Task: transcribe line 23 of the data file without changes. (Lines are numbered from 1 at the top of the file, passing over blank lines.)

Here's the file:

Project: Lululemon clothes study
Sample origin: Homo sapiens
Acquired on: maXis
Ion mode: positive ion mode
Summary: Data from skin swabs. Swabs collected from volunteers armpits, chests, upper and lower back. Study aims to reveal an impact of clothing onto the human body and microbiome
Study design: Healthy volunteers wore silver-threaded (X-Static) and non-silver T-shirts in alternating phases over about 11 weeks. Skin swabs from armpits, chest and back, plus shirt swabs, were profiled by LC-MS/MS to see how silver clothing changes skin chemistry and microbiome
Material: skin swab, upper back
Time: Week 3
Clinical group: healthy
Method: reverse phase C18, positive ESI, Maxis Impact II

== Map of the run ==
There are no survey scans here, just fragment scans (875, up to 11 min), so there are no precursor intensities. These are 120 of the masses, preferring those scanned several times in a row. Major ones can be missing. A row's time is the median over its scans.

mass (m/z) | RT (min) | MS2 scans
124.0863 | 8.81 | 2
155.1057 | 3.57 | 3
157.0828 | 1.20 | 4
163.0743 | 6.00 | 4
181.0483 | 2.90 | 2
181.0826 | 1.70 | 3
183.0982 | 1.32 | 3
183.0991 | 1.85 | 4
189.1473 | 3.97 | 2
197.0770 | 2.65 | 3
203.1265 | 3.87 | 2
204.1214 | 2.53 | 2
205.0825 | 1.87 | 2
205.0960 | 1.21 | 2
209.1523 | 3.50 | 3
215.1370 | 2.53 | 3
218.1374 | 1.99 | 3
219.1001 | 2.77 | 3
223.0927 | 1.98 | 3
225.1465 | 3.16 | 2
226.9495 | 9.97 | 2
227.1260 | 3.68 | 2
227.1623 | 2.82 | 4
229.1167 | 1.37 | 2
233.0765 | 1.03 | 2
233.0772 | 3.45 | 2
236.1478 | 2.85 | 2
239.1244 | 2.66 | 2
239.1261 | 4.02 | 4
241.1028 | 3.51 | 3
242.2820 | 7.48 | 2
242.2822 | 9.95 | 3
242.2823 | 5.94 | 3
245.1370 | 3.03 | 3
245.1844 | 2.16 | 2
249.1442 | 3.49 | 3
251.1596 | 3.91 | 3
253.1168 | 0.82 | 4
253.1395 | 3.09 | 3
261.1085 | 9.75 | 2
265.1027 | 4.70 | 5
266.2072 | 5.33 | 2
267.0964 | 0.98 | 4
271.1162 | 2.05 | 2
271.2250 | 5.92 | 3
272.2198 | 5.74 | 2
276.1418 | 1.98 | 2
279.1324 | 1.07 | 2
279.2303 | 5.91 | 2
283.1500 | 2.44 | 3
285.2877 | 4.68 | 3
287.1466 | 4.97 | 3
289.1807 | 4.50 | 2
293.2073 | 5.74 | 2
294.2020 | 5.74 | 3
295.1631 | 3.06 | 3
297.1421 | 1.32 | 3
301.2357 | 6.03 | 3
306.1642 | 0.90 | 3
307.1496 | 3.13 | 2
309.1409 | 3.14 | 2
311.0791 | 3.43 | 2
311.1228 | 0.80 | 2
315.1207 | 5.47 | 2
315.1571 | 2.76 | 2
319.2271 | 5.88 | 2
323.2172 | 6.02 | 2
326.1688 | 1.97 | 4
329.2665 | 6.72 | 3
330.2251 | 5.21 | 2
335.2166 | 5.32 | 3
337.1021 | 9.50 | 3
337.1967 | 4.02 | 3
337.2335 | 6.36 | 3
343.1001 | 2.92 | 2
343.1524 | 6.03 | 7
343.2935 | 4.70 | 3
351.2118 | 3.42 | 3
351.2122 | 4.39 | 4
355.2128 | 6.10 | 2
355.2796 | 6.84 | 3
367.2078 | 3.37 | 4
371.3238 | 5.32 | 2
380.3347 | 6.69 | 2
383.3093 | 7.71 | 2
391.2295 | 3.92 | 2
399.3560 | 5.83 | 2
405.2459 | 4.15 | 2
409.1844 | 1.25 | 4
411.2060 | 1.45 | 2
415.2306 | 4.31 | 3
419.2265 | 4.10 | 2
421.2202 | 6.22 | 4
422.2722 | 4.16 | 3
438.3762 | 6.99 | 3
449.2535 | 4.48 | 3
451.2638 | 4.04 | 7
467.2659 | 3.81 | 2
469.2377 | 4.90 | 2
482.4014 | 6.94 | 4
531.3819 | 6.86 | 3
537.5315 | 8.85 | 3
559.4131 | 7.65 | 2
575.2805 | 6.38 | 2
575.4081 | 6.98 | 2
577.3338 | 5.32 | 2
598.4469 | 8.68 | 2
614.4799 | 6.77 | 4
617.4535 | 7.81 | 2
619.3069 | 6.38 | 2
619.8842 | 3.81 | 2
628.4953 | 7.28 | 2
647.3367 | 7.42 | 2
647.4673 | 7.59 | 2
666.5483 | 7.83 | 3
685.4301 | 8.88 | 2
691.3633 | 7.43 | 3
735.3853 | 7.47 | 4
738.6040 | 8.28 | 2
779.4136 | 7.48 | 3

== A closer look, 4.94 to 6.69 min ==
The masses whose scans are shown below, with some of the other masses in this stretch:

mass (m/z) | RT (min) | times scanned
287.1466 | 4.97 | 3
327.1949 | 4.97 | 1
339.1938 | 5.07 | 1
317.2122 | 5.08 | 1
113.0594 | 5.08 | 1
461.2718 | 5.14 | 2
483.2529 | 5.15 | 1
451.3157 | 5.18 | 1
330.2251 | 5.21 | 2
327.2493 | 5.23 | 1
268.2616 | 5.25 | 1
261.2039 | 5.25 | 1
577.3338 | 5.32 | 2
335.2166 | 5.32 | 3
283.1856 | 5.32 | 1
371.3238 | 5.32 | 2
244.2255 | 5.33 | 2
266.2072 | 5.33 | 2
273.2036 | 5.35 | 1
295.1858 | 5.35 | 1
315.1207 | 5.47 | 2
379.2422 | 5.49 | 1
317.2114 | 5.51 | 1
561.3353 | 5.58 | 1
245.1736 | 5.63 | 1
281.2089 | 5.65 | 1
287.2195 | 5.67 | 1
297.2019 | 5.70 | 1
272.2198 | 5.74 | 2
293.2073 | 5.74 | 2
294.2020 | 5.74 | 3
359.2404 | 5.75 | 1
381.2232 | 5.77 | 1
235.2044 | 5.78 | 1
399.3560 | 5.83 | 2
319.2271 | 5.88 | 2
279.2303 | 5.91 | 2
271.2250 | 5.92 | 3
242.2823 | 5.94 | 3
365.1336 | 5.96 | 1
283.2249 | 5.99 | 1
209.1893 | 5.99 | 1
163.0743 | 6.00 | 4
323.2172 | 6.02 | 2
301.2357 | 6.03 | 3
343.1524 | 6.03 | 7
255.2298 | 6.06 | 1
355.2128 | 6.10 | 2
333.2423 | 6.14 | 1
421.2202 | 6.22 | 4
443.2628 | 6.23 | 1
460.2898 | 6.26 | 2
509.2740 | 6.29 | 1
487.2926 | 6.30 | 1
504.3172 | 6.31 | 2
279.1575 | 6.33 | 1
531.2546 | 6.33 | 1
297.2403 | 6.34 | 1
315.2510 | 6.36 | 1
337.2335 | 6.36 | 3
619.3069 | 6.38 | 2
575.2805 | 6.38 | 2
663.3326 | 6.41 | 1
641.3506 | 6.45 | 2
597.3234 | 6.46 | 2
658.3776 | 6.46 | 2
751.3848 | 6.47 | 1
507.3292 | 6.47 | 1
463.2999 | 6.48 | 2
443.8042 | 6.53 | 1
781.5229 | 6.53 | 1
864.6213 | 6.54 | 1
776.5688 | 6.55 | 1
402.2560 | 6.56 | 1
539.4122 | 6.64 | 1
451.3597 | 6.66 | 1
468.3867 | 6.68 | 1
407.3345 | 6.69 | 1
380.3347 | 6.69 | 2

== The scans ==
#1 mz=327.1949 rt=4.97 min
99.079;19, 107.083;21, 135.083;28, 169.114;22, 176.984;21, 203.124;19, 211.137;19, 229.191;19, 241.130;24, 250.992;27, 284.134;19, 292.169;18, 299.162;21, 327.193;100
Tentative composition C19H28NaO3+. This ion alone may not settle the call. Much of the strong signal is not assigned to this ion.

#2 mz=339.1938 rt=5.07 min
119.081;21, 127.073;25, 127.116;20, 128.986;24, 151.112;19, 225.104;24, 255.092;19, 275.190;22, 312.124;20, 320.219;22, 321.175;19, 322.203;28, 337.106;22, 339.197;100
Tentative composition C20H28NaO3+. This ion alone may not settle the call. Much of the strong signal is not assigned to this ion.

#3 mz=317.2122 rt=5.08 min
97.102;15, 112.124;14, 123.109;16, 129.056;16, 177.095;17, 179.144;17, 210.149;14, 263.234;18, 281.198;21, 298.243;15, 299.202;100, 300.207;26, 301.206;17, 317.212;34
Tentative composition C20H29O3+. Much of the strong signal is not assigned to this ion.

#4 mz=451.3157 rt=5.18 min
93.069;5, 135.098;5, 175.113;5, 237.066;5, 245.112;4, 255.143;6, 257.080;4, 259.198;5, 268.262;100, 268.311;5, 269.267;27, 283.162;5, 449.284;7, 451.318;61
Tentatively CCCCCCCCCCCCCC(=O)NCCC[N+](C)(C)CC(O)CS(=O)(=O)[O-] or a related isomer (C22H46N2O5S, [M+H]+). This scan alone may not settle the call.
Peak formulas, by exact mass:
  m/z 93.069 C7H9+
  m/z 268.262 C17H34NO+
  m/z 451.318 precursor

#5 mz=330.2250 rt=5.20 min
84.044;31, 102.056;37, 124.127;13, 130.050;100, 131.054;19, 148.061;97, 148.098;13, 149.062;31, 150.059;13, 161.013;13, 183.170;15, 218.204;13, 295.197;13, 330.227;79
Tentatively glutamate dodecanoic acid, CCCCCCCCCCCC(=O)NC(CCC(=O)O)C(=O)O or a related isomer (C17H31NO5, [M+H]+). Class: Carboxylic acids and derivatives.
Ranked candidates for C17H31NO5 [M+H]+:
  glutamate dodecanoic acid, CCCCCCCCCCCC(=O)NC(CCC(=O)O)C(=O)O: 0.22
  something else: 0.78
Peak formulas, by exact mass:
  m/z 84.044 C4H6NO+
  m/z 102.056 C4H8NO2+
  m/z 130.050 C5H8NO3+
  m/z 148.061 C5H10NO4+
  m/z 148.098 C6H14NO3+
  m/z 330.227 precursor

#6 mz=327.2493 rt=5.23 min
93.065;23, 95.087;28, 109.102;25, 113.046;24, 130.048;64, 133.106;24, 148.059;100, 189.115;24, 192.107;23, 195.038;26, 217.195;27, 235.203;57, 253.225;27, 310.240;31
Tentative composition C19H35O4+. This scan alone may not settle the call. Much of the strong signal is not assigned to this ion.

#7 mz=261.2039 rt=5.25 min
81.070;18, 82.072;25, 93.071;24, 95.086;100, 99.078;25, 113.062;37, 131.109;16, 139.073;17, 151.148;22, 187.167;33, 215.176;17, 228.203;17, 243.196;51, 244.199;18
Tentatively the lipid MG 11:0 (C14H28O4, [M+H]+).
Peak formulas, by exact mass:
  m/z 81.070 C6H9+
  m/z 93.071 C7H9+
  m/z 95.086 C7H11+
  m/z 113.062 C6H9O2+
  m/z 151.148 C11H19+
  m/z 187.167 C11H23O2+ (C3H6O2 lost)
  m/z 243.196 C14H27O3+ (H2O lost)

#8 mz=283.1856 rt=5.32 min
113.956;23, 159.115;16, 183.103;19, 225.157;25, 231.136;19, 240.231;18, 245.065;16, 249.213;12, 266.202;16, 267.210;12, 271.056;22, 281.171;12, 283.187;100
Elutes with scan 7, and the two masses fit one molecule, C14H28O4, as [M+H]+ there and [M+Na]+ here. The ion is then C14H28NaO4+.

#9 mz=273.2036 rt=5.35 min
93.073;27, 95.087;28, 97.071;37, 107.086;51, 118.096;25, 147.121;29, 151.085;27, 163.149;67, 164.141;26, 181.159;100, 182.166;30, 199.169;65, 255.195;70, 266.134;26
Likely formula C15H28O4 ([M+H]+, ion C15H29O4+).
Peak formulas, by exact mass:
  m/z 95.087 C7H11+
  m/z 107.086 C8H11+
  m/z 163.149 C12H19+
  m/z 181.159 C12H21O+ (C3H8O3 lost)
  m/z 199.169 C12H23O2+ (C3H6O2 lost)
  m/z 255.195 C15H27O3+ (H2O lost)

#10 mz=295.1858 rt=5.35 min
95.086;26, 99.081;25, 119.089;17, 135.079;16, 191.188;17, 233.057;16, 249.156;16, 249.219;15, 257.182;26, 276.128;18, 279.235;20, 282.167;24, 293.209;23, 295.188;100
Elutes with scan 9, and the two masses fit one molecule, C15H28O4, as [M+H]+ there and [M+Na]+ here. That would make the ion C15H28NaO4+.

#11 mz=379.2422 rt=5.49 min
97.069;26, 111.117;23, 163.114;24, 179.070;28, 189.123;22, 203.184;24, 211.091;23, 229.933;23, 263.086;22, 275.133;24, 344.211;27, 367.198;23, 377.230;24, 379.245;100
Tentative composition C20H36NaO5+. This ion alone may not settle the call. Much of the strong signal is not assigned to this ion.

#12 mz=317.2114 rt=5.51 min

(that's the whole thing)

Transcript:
197.0770 | 2.65 | 3